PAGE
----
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English citations of cunt

  • c. 1230 - 1588 Gropecuntlane used as a street name in at least twenty locations in Medieval Europe. Keith Briggs, OE and ME cunte in place-names, Journal of the English Place-Name Society, 41, 26-39 (2009). pdf.
  • 1325 or earlier, from The Proverbs of Hendyng (quoted from An Old English Miscellany Containing a Bestiary, Kentish Sermons…, 2001):
    Ȝeue þi cunte to cunnig and craue affetir wedding.
    (Give your cunt wisely and make (your) demands after the wedding.)
  • 1478 (earliest extant version), Geoffrey Chaucer, The Canterbury Tales, The Wife of Bath's Prologue and Tale, line 443:
    What eyleth yow to grucche thus and grone?
    Is it for ye wolde have my queynte allone?
  • 1673 or earlier, poem A Ramble in St. James's Park, by John Wilmot 2nd Earl of Rochester (published in The Works of The Earl of Rochester, Yale, 1968):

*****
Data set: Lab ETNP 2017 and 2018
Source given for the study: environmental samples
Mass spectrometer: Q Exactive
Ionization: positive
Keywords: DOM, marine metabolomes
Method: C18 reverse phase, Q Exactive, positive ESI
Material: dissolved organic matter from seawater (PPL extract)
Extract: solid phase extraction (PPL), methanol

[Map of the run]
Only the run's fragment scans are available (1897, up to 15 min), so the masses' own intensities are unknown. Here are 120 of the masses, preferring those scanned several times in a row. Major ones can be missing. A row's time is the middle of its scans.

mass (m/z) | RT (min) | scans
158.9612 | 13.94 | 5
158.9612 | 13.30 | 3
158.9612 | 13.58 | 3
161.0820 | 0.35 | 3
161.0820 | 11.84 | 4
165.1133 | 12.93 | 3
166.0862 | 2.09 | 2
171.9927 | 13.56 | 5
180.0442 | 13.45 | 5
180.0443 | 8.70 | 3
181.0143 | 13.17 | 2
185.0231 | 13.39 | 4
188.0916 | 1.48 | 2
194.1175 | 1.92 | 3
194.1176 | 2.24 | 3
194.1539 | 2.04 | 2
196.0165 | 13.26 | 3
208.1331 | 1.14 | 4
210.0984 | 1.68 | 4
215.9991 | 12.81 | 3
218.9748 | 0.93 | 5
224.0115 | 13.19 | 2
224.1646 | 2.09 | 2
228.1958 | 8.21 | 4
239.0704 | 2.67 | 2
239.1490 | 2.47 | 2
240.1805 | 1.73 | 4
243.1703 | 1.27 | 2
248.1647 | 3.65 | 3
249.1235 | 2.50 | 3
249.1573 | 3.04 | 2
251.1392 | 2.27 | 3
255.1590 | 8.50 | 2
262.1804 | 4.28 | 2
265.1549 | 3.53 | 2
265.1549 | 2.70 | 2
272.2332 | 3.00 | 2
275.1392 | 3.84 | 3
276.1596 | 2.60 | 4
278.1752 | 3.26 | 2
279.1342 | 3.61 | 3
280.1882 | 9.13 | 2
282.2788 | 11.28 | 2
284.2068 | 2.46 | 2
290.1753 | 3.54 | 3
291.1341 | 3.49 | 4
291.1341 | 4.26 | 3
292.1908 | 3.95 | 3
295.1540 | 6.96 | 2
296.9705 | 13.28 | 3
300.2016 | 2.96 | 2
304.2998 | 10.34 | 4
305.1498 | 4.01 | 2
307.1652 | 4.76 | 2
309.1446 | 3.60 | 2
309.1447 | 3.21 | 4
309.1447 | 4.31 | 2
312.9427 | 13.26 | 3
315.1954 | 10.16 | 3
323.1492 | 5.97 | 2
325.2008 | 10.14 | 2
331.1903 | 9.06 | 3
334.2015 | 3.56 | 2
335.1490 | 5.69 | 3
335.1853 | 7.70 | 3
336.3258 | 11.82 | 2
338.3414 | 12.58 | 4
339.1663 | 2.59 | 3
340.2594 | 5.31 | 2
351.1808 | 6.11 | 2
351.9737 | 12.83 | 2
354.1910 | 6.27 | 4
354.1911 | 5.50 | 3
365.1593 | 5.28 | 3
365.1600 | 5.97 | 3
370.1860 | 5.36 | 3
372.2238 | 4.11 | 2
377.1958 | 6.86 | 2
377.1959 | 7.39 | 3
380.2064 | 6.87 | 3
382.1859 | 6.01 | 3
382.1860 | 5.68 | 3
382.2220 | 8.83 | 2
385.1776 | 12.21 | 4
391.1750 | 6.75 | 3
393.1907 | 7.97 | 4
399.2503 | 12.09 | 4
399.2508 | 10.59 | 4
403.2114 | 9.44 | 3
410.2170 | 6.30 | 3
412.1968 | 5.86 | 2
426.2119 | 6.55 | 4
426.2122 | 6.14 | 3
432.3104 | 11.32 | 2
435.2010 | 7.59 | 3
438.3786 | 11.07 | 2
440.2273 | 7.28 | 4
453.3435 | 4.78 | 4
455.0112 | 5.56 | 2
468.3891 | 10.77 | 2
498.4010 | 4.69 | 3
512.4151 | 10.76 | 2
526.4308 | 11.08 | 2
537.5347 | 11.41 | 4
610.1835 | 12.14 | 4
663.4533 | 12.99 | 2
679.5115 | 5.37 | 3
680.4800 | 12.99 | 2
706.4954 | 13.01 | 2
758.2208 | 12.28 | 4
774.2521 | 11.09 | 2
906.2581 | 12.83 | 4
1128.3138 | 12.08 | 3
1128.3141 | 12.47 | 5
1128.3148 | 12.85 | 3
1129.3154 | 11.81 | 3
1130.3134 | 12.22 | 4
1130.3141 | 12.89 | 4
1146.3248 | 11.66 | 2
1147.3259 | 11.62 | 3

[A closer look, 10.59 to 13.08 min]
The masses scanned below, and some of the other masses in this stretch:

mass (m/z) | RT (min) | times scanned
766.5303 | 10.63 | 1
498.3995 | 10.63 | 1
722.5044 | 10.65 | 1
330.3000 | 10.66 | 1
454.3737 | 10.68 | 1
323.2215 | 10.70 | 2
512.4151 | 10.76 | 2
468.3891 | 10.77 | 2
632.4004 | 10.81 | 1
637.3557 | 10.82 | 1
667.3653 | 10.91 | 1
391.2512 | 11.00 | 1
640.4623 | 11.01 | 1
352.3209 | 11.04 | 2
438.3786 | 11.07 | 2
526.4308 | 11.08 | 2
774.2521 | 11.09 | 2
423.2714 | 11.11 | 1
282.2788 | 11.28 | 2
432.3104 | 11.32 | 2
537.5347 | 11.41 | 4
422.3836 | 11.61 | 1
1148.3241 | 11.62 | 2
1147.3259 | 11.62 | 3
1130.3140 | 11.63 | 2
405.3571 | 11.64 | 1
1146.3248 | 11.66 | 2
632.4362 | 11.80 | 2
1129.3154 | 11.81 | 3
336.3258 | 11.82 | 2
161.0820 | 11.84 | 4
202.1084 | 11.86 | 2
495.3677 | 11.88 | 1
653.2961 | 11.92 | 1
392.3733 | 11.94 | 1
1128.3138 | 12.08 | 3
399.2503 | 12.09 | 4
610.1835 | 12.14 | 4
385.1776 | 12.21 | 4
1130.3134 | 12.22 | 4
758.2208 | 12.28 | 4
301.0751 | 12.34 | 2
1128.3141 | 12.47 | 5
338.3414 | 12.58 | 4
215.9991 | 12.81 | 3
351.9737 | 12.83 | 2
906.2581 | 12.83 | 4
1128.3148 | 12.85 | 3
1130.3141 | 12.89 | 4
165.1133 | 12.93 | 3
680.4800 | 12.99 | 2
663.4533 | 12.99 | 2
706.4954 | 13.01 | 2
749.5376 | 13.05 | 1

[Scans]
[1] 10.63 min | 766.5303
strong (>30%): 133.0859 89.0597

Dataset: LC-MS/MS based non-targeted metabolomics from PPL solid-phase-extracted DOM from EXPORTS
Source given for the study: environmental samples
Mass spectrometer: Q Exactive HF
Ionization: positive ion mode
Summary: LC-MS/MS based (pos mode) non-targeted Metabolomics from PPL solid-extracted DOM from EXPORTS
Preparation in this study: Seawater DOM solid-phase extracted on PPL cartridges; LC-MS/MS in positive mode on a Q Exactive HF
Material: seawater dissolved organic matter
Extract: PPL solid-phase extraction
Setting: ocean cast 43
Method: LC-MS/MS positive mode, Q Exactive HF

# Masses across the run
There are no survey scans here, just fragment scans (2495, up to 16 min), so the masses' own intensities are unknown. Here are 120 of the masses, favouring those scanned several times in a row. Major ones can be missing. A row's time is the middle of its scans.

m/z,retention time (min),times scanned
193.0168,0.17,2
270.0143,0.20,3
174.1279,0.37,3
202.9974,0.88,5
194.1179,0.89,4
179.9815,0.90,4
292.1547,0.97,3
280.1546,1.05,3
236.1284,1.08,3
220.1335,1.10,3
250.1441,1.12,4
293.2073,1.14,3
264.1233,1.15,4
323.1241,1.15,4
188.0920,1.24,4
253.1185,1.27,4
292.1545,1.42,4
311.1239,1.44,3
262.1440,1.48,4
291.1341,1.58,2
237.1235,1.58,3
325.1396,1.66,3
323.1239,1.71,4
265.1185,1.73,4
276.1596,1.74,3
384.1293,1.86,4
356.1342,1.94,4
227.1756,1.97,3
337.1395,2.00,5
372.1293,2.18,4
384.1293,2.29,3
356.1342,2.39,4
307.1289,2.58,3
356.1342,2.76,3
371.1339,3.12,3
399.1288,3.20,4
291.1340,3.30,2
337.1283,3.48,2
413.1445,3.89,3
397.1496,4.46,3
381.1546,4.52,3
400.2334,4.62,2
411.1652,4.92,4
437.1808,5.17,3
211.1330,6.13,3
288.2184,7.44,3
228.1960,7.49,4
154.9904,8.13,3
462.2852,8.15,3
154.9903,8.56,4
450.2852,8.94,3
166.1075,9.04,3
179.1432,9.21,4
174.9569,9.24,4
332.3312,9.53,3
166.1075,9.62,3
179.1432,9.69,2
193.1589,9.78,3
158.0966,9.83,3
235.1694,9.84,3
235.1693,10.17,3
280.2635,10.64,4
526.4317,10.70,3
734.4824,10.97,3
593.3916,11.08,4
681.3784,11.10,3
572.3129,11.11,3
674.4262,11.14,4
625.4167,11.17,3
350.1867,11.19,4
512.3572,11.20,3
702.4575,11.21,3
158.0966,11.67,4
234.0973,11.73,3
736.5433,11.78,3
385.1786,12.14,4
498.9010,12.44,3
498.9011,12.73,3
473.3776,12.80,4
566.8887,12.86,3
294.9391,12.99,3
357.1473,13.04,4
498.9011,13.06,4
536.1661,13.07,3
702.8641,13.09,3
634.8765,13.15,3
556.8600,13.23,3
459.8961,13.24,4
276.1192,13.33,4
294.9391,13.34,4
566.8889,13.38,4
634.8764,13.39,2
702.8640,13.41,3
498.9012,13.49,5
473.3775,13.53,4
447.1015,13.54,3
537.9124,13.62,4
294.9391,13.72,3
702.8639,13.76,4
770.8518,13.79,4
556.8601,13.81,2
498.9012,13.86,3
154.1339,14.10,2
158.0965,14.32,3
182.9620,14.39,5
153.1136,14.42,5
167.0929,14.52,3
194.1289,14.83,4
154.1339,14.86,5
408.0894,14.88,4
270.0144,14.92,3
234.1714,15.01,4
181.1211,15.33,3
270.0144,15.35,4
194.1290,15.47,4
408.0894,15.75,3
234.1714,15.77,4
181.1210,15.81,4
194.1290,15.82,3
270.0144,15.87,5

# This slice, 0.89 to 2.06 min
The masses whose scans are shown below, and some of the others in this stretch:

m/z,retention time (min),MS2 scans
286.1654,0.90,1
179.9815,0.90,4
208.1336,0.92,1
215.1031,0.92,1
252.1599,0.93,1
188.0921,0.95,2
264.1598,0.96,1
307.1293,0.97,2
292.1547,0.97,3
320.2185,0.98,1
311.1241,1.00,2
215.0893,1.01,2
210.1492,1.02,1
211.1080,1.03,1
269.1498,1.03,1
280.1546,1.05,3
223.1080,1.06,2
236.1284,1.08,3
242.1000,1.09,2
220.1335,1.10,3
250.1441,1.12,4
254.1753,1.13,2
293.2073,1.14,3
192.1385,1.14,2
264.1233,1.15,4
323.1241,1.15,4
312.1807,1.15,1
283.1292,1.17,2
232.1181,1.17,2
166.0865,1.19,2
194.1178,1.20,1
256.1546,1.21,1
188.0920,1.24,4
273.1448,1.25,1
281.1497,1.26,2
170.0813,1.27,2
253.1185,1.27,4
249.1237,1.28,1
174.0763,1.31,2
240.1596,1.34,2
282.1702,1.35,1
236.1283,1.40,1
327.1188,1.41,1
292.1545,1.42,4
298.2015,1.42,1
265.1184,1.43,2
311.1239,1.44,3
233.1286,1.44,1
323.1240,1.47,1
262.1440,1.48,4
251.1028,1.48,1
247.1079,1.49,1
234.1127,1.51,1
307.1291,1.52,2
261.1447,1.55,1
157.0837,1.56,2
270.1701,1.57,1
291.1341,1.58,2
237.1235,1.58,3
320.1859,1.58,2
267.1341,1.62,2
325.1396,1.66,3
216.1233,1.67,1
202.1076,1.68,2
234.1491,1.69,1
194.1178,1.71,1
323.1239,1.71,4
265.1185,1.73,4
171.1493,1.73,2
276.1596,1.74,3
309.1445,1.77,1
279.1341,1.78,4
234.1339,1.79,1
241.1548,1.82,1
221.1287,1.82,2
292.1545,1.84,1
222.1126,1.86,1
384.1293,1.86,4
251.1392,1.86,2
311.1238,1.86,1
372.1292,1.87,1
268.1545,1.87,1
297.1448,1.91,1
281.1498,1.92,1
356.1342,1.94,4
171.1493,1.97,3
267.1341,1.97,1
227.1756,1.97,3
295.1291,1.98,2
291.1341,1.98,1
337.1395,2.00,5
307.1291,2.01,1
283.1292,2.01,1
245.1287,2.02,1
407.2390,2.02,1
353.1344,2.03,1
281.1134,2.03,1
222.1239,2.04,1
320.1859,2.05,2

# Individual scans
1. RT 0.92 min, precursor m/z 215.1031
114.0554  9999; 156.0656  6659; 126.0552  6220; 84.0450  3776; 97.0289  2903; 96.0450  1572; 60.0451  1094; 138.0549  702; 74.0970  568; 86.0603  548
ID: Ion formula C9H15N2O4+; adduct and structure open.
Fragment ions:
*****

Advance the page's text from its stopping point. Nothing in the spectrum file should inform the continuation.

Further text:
Had she picked out, to rub her arse on,
    Some stiff-pricked clown or well-hung parson,
    Each job of whose spermatic sluice
    Had filled her cunt with wholesome juice, ...
  • 1880 Samuel Langhorne Clemens (Mark Twain), [Date: 1601.] Conversation, as it was the Social Fireside, in the Time of the Tudors
    [Y]e abbot, spying through ye key-hole, did see a tuft of brownish hair with fair white flesh about it, wherefore when ye priest's prayer was done, his chance was gone, forasmuch as ye little maid had but ye one cunt, and that was already occupied to her content.
  • 1991, Silence Of The Lambs, by Thomas Harris:
    "I can smell your cunt!"
  • 1993, Trainspotting, by Irvine Welsh:
    "The only problem [with heroin], at least the only principal problem is that you have to put up with all manner of cunts telling you...", "No way would I put that stuff in my veins."